TIFF Kids Festival showing the value of film to kids of all ages
The TIFF Kids International Film Festival is hoping to engage kids of all ages with animated, live action and documentary films over the next three weeks, as the 19th annual festival starts Friday.
TIFF Kids program director Elizabeth Muskala told Humber News the importance of the festival, what it is showing and, hopefully, inspiring.
“The festival is really an opportunity to shine a light on some of the challenging issues that film seems to work really well to help bring to the forefront,” said Muskala. “For us, it’s also an opportunity to sort of spark that lifelong commitment to film.”
“It’s really an opportunity for young people to see what’s happening around the world with other young people.” -Elizabeth Muskala
For Canadian director Julianna Notten, the festival allows filmmakers and children to come together and appreciate film from around the world.
“TIFF Kids is so successful each year because the films in the festival appeal to a wide audience and deal with some important issues that people from all walks of life can relate to,” Notten told Humber News in an email interview Friday.
Notten’s film, Earth to Avery, is about a nine-year-old who, despite her foster parents’ disapproval, tries to contact her rightful home: another planet. Notten told Humber News the story is meant to inspire and assure kids that it’s okay, and totally normal to go through a complex situation.
“I think kids can comprehend a lot of complex and important stories and I would love to work more on films that can be appreciated by both younger and older audiences,” said Notten.
Muskala told Humber News the festival allows attendees to realize there are kids all over the world dealing with similar issues to them. This message is broadcast throughout the festival thanks to the 35 countries featuring their films.
“It’s really an opportunity for young people to see what’s happening around the world with other young people,” said Muskala.
“I hope especially for kids who have felt alienated or different that they leave knowing that it’s okay to feel like that and that the people who really care about them will always be there for them.” -Julianna Notten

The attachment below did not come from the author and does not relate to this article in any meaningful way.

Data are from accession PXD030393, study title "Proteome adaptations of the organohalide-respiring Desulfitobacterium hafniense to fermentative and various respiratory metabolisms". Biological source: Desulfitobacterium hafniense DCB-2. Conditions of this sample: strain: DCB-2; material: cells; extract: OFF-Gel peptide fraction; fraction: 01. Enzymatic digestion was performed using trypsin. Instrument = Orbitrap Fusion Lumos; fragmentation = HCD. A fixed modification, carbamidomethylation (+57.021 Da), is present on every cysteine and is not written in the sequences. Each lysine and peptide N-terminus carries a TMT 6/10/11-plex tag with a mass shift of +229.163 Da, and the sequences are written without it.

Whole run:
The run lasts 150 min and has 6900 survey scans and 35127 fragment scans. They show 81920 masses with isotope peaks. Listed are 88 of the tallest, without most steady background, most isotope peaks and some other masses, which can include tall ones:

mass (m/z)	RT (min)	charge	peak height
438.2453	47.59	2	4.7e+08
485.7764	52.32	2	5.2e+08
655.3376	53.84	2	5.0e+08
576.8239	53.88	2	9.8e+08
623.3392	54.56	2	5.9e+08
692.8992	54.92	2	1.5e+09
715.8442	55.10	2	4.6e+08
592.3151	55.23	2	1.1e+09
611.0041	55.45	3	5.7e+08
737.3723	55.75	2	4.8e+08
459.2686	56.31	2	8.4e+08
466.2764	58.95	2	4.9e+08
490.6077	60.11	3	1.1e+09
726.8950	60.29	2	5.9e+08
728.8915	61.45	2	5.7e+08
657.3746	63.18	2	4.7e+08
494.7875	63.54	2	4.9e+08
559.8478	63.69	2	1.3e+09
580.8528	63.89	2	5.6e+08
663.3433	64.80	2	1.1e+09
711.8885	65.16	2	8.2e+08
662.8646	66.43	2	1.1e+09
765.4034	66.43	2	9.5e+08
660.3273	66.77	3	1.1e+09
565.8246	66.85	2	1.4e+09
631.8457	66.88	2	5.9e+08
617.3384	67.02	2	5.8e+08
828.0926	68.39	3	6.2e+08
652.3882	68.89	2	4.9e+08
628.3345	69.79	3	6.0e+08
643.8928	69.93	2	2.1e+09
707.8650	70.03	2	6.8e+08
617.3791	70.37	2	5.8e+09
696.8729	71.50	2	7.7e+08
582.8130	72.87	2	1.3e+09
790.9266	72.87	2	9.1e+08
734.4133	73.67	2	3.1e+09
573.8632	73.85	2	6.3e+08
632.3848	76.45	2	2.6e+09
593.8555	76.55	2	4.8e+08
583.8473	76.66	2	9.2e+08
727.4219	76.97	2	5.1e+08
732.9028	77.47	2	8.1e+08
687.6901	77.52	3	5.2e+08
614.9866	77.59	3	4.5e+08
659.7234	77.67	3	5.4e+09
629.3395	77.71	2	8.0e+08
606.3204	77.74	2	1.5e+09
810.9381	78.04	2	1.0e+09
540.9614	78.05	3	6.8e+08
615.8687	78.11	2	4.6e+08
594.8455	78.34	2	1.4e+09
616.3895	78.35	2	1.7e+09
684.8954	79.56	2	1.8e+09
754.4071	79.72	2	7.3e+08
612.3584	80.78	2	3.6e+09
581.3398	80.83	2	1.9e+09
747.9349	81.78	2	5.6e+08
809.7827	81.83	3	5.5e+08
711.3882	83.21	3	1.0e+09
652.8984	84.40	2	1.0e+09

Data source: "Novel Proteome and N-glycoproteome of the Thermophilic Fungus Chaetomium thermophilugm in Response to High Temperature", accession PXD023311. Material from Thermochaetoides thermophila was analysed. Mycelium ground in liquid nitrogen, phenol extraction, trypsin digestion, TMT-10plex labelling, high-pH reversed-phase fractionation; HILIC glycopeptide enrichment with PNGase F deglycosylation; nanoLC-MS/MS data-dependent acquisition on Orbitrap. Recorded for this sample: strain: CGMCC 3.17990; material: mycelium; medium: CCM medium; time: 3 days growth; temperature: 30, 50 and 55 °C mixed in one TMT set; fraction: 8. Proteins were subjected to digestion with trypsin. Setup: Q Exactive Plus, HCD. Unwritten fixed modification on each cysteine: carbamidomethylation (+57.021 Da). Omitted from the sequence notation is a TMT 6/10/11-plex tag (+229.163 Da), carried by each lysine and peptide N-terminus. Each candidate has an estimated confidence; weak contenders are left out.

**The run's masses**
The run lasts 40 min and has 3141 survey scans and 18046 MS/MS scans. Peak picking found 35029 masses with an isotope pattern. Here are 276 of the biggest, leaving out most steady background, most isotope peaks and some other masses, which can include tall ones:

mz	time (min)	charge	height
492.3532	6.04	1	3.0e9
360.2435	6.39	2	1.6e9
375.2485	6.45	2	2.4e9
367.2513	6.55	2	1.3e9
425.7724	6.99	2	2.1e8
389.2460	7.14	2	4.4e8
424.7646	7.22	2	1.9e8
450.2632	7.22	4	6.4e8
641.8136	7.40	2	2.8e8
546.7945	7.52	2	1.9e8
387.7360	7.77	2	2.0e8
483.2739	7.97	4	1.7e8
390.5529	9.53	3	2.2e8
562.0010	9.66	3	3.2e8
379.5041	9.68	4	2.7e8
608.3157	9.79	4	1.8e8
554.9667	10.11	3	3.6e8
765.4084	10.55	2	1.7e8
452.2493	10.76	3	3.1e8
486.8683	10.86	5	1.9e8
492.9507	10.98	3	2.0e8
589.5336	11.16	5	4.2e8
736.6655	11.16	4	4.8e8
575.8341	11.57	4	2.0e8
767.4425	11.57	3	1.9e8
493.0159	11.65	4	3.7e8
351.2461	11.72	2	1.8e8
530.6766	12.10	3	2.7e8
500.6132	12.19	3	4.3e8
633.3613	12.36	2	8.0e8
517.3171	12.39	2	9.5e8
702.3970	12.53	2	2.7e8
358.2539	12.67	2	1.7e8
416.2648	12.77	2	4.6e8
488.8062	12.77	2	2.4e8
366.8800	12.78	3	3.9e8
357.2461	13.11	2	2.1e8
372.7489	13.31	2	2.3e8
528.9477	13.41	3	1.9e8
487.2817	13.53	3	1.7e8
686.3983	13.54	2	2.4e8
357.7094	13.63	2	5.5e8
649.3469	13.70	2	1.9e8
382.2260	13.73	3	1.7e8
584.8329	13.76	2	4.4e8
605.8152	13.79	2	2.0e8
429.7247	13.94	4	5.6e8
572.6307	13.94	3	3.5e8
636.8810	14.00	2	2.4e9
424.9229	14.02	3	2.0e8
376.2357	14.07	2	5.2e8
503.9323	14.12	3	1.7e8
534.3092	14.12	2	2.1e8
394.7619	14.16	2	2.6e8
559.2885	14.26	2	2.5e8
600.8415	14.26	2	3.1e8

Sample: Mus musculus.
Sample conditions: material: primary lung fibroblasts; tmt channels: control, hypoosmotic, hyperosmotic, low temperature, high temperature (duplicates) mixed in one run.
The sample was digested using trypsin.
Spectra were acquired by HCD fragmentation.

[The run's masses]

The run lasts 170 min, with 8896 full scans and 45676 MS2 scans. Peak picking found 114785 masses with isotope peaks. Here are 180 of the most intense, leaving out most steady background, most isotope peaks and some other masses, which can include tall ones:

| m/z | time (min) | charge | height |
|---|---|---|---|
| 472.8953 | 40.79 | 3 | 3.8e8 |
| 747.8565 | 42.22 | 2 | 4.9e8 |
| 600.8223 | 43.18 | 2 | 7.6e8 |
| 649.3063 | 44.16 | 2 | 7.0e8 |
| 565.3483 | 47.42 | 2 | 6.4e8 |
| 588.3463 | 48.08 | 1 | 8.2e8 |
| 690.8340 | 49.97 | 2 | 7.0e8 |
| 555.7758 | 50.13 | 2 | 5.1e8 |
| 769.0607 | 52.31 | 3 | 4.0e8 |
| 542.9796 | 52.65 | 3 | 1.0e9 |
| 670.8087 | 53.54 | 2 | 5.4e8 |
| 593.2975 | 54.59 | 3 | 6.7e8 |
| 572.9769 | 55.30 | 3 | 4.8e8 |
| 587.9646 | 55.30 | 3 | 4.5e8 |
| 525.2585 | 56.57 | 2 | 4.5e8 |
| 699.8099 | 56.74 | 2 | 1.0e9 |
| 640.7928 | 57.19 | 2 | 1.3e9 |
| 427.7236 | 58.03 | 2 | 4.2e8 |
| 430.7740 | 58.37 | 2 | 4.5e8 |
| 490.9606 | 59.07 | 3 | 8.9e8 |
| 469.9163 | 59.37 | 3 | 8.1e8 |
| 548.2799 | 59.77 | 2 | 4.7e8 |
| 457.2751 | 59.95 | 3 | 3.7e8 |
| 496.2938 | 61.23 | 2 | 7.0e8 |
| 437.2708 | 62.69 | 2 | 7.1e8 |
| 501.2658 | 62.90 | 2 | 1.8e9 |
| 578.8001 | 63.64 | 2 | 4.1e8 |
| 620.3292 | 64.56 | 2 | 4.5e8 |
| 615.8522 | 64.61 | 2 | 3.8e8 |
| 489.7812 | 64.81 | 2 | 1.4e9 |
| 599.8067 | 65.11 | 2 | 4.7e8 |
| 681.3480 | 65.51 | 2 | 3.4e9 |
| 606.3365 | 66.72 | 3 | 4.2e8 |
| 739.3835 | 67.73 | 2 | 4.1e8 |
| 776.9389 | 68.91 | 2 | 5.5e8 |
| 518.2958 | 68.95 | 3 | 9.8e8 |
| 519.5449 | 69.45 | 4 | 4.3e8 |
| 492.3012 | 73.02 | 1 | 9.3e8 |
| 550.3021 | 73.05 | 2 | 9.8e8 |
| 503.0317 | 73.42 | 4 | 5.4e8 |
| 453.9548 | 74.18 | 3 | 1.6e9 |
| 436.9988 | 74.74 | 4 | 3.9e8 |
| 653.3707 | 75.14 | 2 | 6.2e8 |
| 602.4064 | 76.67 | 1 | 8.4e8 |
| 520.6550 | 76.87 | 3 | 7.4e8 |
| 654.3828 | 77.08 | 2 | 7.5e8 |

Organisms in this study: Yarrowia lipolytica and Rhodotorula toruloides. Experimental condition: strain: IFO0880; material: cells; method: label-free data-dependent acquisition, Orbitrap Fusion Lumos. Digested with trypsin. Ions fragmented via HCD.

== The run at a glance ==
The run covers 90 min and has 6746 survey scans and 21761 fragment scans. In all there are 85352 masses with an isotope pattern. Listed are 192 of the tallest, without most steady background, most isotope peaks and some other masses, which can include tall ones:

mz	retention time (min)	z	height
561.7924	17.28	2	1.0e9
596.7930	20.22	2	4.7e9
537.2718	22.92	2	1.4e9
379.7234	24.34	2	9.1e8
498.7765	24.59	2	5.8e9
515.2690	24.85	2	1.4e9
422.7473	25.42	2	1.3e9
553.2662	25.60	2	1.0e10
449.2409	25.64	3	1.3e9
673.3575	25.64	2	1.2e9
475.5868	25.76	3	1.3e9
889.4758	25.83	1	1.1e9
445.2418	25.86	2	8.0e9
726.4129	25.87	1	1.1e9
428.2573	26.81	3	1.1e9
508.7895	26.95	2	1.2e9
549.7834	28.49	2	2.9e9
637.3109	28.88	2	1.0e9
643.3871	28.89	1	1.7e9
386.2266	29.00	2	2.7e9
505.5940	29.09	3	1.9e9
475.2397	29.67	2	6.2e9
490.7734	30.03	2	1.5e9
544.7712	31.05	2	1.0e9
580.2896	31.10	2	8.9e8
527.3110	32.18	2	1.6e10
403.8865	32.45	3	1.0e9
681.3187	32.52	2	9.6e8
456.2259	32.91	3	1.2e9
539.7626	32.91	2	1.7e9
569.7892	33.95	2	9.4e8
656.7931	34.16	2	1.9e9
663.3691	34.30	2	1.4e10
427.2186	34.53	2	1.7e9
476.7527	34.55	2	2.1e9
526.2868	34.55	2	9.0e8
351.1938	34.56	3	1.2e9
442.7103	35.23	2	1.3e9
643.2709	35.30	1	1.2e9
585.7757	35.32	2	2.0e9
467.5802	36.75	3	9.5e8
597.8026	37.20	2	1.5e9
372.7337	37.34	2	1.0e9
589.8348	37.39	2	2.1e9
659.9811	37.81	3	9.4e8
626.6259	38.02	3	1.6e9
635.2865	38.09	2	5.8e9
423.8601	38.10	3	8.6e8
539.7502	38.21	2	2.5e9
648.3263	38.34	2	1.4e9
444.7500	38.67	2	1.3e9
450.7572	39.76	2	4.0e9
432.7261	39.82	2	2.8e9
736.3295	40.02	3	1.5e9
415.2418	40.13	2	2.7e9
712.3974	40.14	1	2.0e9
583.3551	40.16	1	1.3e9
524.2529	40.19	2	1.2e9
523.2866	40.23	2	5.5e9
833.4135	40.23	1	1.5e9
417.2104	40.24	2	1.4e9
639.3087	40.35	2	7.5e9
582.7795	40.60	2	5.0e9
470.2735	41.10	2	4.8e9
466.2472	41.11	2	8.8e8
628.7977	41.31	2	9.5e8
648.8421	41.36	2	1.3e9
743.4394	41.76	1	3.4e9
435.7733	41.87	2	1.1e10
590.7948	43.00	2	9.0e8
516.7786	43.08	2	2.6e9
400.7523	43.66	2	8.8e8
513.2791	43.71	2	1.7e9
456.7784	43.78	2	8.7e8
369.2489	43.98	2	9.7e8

Director of Ari, Alex Murawski, told Humber News he’s excited to be premiering his short film in Toronto. The film is about a boy uncomfortable with who he is and explores the challenges of being happy in his own skin.
“I don’t think that’s really always the most pleasant experience for someone, to try and change yourself, to try and gain acceptance. Ultimately it comes down to self-acceptance,” said Murawski.
Murawski and Notten agreed the festival is a chance for kids to explore difficult topics in life an know they’re not alone in whatever issues they may be dealing with.
“[Kids are] really kind of perceptive, and so I think it’s important not to talk down to them at all and just sort of present the film to them as truthfully as you can, and hopefully they will recognize that,” said Murawski.
The filmmakers are proud to be a part of giving kids an outlet to see these films from around the world and recognize the diversity of each film.
“I hope especially for kids who have felt alienated or different that they leave knowing that it’s okay to feel like that and that the people who really care about them will always be there for them,” Notten said.
“It’s a great opportunity for young people… to experience film on the big screen, which is something that, for a young person, is a magical and memorable experience,” Muskala said.
The festival is running from April 8 – 24 with daily events available for children ages three to 13. See below for more details on this weekend’s events, as well as some special features to celebrate the film industry.